• If you can’t get out of town, enjoy places with mature trees, such as older neighborhoods, parks, and even cemeteries.

Find events on your route

The Missouri Division of Tourism’s online calendar is packed with events happening all across Missouri this fall. Find those along your preferred routes.


MDC Discover Nature. (2019). Fall Colors. [online] Available at: https://nature.mdc.mo.gov/discover-nature/fall-colors [Accessed 26 Sep. 2019].

All About Trees is caring for Springfield’s urban forest, one tree at a time. 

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Emerald Ash Borers

Emerald Ash Borers : Pest 101

Be on the lookout for emerald ash borers. The emerald ash borer (EAB) is a serious threat to ash trees in Missouri. This invasive pest will eventually kill unprotected ash trees. Many trees can be saved with the careful use of systemic insecticides. However, not all ash trees should be treated, and for many locations the start of treatments should be delayed. This guide will assist you in making decisions about protecting your trees from this invasive pest. Find more information at eab.missouri.edu.

In the Ozarks, we are proud of our trees. But a small insect is putting our beautiful ash trees at risk. The emerald ash borer is an invasive pest that will eventually kill unprotected ash trees. Treating your tree early can help save it.

Here are a few signs to know if emerald ash borers have affected your tree:

  • D-shaped exit holes about 1/8″ wide.
  • Winding, s-shaped tunnels just under the bark.
  • New sprouts on the branches and lower trunk.
  • Increased woodpecker activity on the tree.
  • Sparse leaves and/or branches dying in the upper part of the tree.

To identify when is the best time to treat or cut your ash tree, check out this PDF from the Department of Conservation.

 

 


 

Give us a call if you’d like to be added to our calendar for a yearly maintenance check of your trees!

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Jumping Oak Gall

Jumping Oak Gall FOREST HEALTH ALERT From the Missouri Department of Conservation

Tree species affected: White oak (Quercus alba) primarily, and some other white oak group species.

Concerns: Leaves on entire crowns of white oak trees turning brown in late spring. In some areas, whole hillsides appear brown.

Description: High populations of a very tiny, native, stingless wasp (Neuroterus sp.) cause pinhead-size galls (abnormal plant growths) to form on the undersides of leaves. Each round, button -like gall contains one wasp larva. Starting at the margins, brown, scorch-like areas appear on leaves where many galls are present. In more severe cases, leaves curl up, turn black, and drop early from trees. Effects of the damage become noticeable in late spring or early summer and remain visible until fall.

Most galls drop from leaves in early summer. Brown pockmarks remain where galls had been attached. Fallen galls are sometimes observed to “jump” due to vigorous movements of larvae within, much like moth larvae of “Mexican jumping beans.” This behavior allows galls to fall deeper into grass and leaf litter where they are sheltered throughout the coming winter.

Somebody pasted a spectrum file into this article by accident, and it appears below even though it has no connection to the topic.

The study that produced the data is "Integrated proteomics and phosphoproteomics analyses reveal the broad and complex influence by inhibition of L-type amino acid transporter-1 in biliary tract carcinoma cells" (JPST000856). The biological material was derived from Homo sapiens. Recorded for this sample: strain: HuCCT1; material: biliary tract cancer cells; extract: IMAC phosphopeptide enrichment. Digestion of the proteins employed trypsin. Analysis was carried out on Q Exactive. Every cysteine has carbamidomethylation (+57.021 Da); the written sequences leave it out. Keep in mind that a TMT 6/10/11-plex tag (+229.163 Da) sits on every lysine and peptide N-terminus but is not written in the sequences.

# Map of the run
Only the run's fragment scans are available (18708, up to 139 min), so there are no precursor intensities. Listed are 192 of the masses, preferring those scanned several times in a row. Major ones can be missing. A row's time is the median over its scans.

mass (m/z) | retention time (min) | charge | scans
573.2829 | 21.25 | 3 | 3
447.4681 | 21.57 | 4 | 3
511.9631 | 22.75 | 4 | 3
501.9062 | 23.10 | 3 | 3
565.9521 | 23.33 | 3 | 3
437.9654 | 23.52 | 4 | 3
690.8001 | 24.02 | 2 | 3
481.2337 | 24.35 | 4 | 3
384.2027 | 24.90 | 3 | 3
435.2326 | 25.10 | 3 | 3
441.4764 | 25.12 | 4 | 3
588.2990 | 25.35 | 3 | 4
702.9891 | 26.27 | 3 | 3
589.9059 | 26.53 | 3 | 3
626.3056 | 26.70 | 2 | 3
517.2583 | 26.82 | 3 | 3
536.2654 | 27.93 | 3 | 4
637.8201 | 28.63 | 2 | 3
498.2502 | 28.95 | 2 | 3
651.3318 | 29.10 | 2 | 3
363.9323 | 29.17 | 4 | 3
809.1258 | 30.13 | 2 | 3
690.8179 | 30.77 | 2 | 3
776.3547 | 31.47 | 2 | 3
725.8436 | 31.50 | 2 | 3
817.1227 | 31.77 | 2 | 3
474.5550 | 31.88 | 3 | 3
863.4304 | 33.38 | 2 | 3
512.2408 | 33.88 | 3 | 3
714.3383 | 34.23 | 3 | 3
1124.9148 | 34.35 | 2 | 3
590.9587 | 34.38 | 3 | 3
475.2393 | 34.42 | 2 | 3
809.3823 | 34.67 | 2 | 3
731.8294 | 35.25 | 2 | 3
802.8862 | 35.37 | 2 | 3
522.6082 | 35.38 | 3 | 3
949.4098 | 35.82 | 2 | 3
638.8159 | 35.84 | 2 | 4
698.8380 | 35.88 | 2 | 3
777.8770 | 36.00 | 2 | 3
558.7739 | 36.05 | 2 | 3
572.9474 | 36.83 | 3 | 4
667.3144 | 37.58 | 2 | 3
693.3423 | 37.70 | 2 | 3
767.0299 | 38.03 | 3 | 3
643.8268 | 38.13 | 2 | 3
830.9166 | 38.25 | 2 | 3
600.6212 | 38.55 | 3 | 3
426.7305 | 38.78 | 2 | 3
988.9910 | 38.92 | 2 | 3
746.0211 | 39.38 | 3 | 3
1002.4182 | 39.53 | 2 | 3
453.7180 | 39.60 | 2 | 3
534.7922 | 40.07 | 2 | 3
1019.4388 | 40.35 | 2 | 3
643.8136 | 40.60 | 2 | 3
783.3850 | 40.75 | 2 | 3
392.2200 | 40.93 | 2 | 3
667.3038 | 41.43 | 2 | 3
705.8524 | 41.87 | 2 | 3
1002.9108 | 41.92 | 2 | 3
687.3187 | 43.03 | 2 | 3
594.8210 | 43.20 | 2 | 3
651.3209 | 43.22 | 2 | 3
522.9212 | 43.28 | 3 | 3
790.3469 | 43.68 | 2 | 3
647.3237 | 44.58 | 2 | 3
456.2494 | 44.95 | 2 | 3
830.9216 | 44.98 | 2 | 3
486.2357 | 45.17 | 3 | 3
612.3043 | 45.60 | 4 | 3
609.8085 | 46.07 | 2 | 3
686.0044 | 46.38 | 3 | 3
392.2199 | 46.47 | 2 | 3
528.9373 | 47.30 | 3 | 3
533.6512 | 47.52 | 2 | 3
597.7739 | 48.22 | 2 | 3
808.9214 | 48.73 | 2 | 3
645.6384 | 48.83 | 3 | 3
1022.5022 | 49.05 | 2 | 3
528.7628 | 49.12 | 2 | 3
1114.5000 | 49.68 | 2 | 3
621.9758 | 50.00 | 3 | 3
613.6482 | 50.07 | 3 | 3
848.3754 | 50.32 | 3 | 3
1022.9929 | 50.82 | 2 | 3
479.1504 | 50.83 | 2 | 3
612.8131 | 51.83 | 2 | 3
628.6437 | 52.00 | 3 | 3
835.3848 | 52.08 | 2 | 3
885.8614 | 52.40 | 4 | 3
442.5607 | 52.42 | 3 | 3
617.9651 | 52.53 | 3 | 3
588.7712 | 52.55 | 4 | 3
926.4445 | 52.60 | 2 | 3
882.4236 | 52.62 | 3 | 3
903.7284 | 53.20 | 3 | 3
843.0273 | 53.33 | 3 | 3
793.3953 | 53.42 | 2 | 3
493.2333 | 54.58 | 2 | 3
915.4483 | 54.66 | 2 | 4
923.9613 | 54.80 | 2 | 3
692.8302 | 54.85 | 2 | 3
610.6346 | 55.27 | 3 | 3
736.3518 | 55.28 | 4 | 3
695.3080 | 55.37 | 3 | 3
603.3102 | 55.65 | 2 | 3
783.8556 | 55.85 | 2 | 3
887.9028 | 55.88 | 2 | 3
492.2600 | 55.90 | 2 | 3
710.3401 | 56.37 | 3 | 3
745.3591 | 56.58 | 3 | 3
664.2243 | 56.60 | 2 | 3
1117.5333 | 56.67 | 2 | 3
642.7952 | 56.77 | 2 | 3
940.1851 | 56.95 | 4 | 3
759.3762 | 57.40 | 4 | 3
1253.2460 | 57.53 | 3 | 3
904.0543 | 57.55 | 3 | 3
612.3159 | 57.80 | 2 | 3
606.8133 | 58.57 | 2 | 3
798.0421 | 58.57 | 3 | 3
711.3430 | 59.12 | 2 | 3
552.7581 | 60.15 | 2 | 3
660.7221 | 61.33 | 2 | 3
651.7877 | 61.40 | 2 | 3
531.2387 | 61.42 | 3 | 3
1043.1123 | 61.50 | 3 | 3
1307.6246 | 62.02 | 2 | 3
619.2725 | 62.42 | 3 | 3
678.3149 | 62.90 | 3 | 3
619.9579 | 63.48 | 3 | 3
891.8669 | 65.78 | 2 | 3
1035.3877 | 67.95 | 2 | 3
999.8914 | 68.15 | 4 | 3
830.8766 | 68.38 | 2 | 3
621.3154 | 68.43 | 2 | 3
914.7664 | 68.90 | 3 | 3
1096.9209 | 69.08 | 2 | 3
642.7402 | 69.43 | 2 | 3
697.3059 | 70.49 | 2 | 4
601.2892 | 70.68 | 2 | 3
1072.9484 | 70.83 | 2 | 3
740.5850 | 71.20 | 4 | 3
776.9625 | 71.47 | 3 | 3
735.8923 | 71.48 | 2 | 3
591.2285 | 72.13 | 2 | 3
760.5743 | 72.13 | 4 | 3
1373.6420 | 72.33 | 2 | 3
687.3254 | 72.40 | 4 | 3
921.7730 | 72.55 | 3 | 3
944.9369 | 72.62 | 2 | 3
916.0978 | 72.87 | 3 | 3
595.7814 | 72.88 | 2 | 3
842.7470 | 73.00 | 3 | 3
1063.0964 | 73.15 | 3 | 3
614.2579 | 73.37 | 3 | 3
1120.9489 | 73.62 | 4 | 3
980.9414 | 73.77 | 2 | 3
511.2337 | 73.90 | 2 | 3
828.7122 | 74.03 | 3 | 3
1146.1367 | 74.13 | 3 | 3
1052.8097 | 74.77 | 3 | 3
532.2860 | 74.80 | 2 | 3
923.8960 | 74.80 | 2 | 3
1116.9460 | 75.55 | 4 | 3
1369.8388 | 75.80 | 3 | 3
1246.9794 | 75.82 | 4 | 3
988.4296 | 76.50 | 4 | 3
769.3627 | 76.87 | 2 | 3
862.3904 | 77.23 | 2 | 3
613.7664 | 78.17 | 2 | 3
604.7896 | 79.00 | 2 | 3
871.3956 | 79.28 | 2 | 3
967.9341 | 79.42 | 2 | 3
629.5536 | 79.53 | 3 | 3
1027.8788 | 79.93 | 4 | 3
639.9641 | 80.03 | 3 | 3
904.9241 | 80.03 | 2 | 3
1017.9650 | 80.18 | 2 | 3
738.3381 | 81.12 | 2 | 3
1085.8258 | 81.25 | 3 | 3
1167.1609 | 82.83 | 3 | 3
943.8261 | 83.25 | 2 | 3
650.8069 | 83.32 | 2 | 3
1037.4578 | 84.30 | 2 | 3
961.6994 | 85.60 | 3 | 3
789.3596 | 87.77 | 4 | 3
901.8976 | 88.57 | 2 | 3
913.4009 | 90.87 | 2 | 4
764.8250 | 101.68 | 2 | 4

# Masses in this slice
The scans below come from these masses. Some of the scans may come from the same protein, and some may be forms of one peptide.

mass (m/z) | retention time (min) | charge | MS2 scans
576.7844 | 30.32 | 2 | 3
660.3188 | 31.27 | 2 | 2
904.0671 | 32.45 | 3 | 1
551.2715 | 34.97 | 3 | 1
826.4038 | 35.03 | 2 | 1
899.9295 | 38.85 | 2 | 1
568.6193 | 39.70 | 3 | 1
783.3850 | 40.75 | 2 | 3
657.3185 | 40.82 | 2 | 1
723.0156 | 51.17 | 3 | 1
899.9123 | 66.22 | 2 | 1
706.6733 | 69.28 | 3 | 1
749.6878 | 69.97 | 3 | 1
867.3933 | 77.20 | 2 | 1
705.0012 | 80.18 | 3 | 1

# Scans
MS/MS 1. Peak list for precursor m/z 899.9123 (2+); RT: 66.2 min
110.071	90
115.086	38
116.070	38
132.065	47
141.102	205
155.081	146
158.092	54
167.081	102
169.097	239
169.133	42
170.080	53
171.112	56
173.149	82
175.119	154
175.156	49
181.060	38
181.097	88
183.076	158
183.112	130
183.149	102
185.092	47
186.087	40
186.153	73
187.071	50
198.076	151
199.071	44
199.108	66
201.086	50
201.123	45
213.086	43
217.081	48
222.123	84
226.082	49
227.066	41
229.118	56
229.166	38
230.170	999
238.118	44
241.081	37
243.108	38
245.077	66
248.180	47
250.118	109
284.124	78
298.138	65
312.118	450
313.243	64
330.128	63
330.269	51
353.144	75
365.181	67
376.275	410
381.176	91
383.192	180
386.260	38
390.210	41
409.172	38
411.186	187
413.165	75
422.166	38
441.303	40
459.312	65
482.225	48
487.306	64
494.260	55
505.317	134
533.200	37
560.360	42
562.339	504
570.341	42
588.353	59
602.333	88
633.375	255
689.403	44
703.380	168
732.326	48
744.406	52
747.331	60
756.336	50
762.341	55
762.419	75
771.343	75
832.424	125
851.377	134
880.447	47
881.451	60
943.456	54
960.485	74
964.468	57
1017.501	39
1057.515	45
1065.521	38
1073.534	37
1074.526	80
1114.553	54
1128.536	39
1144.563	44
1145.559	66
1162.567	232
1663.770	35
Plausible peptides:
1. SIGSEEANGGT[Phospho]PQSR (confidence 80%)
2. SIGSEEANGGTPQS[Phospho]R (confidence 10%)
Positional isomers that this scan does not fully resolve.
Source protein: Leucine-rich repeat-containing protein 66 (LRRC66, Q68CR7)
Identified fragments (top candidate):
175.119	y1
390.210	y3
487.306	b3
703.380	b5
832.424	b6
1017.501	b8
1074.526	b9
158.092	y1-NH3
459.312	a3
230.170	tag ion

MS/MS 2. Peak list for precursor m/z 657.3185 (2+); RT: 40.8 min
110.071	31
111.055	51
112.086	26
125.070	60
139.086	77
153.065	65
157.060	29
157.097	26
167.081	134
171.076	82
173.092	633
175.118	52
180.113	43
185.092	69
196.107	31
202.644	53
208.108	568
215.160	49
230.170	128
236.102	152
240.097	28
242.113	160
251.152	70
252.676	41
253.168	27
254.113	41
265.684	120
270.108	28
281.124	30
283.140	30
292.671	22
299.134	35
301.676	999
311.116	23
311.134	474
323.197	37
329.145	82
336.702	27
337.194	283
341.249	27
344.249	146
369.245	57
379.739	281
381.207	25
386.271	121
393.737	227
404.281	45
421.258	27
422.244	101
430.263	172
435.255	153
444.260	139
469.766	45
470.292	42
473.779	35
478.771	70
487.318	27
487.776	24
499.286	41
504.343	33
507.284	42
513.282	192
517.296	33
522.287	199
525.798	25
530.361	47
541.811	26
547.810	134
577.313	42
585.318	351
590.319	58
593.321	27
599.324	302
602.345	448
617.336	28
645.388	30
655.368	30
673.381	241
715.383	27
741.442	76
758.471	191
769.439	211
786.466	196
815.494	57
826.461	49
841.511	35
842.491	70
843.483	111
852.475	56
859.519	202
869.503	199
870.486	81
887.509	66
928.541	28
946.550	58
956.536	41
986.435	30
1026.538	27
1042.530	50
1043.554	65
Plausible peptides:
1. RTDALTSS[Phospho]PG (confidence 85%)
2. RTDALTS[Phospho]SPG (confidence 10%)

Many species of gall wasps have two generations per year. It is assumed that the jumping oak gall wasp in Missouri has a similar life history with one generation lasting only a few weeks in early spring and rarely being noticed. The second generation extends from spring through the following winter and causes most of the leaf damage. Outbreaks typically last for one or two years and then fade away as natural controls reduce gall wasp numbers again.

Similar Leaf Issues: In years with cool wet springs, fungal diseases can be abundant on trees and may also cause leaf browning. Anthracnose is common on white oak foliage in those conditions. Botryosphaeria twig canker causes leaves on infected small branches to wilt and turn brown, which results in “flagging” in the canopy during the summer. Typically, twig bark shrivels and turns brown where the canker occurs, near the junction with healthy tissue.

Recommendations: Galls and fungi that affect oak leaves rarely have a significant impact on tree health. Nearly all trees will recover, even if all leaves are brown. Controls are not warranted. By the time the damage is observed, any opportunity to treat has already passed for that year, and populations are likely to decline naturally. However, severe leaf damage stresses trees, particularly if most leaves on a tree are killed which results in a second flush of leaves emerging in summer. The best tactic is using good tree care practices that reduce stress (mulching, watering during drought, avoiding wounds due to lawnmowers and trimmers).

Questions? Contact your local forester with the Missouri Department of Conservation. Find contact information for your county and more at mdc.mo.gov.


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Please give us a call if you’d like to be added to our calendar for a yearly maintenance check of your trees!